Work in teams as assigned below. Complete the following tasks as a team.
We spent several exercises (#26, #27, #29) on how the way we program computers could change through use of a different metaphor. Shneiderman devotes Section 6.5 in Designing the User Interface to the possibility of programming by direct manipulation.
You can also support programmers by supporting the way they build software. In Exercise 30, we learned a bit about Extreme Programming (XP), a different kind of software development methodology. XP looks to be quite easy to do, but in fact it requires a high degree of discipline to do right. Any time something requires a high degree of discipline, we might consider ways that the computer can help us.
Design a direct manipulation tool to support a team of programmers who are doing Extreme Programming.
Use your creativity in designing the tool. Your system may incorporate any techniques or ideas that you have encountered in Designing the User Interface. Your system should address both programming and life-cycle support.
The web pages on XP are sometimes hard to digest. So: Review the journal article passed out at the end of Session 20 that discusses XP in a more traditional way (if with fewer details). You might also look at a couple of articles on the web -- Why XP?> and sdrawkcaB gnikroW -- courtesy of ObjectMentor's XP site.
Designs that contain too many ideas can begin to seem disorganized or ad hoc. So: Be sure that you describe which parts of your tool support which parts of the process, and explain why you used the features you the way you did.
You do not have to write programs to implement your tool. But designs with no implementation run the danger of being unrealistic or impossible to build. So: Be sure that you describe how you might implement your tool, with enoygh programming ideas that you could convince a reasonable reader that a competent, experienced programmer could implement your design.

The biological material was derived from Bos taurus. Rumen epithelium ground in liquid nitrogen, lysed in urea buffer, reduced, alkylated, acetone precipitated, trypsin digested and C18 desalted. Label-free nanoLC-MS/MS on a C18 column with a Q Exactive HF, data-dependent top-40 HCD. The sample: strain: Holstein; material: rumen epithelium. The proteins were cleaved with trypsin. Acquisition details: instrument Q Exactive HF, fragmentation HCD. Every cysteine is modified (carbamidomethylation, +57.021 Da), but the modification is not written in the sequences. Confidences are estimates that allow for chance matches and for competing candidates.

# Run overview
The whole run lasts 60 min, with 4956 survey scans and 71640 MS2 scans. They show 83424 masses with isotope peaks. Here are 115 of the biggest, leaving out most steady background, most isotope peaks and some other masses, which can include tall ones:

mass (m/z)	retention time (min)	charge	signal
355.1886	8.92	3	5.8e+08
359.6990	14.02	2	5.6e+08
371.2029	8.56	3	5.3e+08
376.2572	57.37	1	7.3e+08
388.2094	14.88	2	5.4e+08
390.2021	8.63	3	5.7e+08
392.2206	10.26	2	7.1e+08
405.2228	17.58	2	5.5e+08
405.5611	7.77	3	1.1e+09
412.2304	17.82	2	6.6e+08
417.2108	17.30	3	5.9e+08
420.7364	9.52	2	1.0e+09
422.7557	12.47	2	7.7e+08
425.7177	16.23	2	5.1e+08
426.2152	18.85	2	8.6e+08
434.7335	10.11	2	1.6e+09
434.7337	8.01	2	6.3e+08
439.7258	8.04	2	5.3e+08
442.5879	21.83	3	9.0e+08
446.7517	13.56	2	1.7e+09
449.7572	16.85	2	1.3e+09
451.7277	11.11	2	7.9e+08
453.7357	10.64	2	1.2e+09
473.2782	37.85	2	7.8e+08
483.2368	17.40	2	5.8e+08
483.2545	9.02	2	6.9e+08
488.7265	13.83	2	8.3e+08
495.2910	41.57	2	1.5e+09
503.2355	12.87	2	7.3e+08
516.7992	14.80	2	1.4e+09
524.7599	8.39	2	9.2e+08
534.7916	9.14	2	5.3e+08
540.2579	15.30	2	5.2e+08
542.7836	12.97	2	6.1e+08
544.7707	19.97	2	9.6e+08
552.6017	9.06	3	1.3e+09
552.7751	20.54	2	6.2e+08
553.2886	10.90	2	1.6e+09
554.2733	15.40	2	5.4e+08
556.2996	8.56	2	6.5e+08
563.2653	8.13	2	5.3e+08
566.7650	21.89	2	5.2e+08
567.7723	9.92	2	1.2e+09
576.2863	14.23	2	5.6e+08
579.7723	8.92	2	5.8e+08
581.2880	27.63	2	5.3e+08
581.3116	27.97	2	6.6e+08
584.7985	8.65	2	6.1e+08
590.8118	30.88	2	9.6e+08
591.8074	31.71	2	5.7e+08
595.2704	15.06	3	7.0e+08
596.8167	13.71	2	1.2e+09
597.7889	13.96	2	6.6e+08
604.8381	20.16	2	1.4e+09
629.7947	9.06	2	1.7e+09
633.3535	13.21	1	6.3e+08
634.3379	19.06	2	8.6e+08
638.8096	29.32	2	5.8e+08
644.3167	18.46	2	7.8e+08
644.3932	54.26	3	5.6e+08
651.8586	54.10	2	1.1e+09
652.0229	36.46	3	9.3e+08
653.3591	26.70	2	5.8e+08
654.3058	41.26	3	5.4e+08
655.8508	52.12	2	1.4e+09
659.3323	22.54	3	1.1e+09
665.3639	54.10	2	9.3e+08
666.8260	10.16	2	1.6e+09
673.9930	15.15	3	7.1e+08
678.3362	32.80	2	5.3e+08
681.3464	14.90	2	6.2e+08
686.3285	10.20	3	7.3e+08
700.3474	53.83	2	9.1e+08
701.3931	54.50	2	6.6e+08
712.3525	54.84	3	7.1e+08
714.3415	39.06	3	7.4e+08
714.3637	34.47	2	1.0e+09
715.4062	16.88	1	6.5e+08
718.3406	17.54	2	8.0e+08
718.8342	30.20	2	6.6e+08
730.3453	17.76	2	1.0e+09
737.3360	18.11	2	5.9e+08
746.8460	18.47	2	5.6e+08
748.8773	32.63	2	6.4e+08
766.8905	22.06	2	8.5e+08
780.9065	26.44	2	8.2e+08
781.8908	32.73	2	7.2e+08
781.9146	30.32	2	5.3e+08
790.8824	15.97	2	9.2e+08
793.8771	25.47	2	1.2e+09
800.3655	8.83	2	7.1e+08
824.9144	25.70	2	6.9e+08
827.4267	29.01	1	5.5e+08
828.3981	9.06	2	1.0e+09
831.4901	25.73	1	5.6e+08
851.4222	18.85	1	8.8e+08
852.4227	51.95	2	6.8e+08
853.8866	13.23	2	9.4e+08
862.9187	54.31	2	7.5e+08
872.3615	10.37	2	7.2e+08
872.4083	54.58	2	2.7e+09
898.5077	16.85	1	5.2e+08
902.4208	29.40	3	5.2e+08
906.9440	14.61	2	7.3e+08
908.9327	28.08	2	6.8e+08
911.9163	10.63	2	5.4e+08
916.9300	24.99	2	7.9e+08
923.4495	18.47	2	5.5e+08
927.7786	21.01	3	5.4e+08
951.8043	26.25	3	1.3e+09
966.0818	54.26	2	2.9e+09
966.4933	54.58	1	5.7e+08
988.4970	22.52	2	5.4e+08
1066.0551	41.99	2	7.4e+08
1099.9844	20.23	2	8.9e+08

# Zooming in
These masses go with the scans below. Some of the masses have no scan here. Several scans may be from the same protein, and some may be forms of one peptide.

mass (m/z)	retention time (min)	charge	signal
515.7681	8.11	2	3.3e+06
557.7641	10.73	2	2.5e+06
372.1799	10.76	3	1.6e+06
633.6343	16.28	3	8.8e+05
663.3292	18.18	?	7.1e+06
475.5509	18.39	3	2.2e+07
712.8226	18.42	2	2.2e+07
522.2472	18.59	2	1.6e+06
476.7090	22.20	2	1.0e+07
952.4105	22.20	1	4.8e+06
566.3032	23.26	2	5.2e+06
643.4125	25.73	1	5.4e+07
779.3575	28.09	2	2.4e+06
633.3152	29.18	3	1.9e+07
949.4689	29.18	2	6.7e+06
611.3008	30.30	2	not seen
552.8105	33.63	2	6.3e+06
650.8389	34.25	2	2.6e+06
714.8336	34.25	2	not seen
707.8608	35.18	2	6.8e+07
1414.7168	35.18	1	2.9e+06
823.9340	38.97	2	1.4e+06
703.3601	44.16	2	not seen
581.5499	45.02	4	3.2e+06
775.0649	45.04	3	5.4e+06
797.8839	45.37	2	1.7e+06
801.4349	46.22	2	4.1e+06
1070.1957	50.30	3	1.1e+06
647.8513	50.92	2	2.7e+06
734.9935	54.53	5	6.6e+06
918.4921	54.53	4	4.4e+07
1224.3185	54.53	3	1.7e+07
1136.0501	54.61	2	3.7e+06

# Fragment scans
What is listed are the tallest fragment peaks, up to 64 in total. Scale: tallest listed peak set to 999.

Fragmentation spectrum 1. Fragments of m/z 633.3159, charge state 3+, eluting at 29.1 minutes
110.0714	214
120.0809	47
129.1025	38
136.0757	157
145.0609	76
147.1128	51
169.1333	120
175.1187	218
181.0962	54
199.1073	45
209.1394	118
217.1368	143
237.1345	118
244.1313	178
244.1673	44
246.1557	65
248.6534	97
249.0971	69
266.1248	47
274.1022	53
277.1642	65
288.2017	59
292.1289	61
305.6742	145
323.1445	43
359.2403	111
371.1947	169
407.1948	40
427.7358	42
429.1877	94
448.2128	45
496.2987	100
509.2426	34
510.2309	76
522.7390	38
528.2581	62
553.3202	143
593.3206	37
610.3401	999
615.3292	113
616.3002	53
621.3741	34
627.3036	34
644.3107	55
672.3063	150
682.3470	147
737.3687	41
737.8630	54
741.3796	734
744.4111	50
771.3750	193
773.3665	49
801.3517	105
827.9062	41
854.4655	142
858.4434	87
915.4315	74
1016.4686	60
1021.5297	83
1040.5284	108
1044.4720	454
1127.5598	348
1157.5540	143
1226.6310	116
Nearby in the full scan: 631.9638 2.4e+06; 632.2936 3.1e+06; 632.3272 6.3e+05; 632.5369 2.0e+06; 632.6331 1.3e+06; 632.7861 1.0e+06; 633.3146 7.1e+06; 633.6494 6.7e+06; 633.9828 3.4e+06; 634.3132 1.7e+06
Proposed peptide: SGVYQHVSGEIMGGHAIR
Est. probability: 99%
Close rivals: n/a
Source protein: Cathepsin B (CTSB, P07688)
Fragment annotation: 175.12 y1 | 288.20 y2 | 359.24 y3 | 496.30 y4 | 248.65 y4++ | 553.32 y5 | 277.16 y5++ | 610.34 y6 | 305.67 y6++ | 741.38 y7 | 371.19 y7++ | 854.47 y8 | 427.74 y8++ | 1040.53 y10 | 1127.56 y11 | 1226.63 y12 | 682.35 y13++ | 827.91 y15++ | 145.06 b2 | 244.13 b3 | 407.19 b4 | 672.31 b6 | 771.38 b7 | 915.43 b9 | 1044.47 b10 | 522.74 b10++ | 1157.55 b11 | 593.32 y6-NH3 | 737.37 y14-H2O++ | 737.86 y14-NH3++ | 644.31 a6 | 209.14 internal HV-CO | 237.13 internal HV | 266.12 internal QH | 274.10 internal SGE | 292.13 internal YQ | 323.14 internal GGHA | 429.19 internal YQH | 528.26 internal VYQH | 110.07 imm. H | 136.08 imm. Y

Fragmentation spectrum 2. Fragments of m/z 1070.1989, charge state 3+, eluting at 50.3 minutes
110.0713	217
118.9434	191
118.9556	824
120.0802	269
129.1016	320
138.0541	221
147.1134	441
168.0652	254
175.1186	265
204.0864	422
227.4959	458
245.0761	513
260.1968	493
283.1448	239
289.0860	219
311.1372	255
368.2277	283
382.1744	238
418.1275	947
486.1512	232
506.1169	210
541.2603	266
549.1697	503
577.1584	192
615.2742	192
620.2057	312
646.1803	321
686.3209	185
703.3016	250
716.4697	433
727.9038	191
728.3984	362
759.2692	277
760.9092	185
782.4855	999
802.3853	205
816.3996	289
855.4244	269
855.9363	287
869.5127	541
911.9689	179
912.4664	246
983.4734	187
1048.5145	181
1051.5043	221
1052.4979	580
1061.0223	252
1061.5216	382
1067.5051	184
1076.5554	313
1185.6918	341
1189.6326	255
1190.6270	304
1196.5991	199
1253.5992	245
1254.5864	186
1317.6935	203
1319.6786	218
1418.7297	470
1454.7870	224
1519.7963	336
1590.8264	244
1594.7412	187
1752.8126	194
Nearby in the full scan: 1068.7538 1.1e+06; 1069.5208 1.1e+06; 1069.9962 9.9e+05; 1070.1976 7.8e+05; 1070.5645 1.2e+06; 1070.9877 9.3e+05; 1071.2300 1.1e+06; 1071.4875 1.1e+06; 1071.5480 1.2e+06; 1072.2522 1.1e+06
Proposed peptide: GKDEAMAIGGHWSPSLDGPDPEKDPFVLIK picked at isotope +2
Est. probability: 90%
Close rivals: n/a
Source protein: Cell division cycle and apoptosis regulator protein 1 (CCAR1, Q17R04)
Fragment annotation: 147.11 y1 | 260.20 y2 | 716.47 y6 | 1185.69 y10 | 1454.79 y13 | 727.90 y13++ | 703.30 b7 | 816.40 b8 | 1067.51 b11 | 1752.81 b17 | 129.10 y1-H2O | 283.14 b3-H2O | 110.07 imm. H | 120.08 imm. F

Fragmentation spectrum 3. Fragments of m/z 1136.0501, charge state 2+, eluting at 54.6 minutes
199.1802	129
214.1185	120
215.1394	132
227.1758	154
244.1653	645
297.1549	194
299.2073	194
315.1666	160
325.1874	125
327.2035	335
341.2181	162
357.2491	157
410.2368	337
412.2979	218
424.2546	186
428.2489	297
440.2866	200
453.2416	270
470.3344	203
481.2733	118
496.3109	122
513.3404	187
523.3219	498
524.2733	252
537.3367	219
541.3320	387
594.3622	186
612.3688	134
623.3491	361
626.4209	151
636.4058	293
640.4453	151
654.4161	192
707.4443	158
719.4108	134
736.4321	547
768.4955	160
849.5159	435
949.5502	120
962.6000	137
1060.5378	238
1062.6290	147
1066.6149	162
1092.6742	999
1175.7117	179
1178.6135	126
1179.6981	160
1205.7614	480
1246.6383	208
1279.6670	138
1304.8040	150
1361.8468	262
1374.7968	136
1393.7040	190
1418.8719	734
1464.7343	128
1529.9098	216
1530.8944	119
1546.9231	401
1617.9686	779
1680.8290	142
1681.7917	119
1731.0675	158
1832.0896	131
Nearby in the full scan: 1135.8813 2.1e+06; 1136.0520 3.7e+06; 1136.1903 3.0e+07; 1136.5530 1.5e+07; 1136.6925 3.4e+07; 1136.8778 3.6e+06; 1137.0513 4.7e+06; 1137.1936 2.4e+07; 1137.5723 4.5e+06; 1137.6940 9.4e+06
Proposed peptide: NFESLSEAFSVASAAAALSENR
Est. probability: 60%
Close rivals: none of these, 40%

The content of your paper is its most important feature, but style of presentation conveys a great deal of information to your reader. So: Write a paper that conforms to contemporary professional standards for layout, organization, style, and grammar.
Submit at or before 9:30 AM on Tuesday, April 3 three copies of your paper. Two copies must be "unsigned". You may deliver the paper to me directly or to the department office in 219 Wright Hall. I prefer submission at class time.
Each pair of partners is on a line:
Scott Drilling [DRILLIS5204@uni.edu] Joshua Summers [SUMMERJ5397@uni.edu] Daniel Woldekirkos [WOLDEKD9356@uni.edu] Mike Janssen [JANSSEM8312@uni.edu] Nathan Klostermann [KLOSTEN2962@uni.edu] Chris Turner [TURNERJ4957@uni.edu] James Brito [BRITOJ2136@uni.edu] Kwong Choo [CHOOK1635@uni.edu] Troy Pfiffner [PFIFFNT5079@uni.edu] Lisa Swanson [SWANSOL6476@uni.edu] Drew Jones [JONESA8597@uni.edu] J.J. Haag [HAAGJ2799@uni.edu] Adam Petrie [PETRIEA0099@uni.edu] Jennifer Hebl [HEBLJ3755@uni.edu] Derek Lawless [LAWLESD1386@uni.edu] Eric Potratz [POTRATE6152@uni.edu] Chris Johnson [JOHNSOC8535@uni.edu] Curtis Driscoll [DRISCOC3075@uni.edu] Edward Fordjour [FORDJOE4299@uni.edu] Jennifer Sampson [SAMPSOJ0055@uni.edu] Nicholas Kledis [KLEDISN9325@uni.edu] Joe Bain [BAINJ5436@uni.edu] Abigail Peterson [PETERSA2125@uni.edu] Chad Mormann [MORMANC7474@uni.edu] Derek Weatherman [WEATHED2602@uni.edu] Mark Mcconnell [MCCONNM1201@uni.edu] John Huss [HUSSJ2604@uni.edu] Shivangi Kothari [KOTHARS9043@uni.edu] Travis Davis [DAVIST0021@uni.edu] David Schmudde [SCHMUDD7272@uni.edu]
If your partner refuses to work with you or poses some other major problem to the completion of your project, let me know as soon as possible by e-mail. The general policy for this assignment is: You must work with your assigned partners; papers from individuals will not accepted. Only exceptions approved by me well in advance will result in relaxing the policy.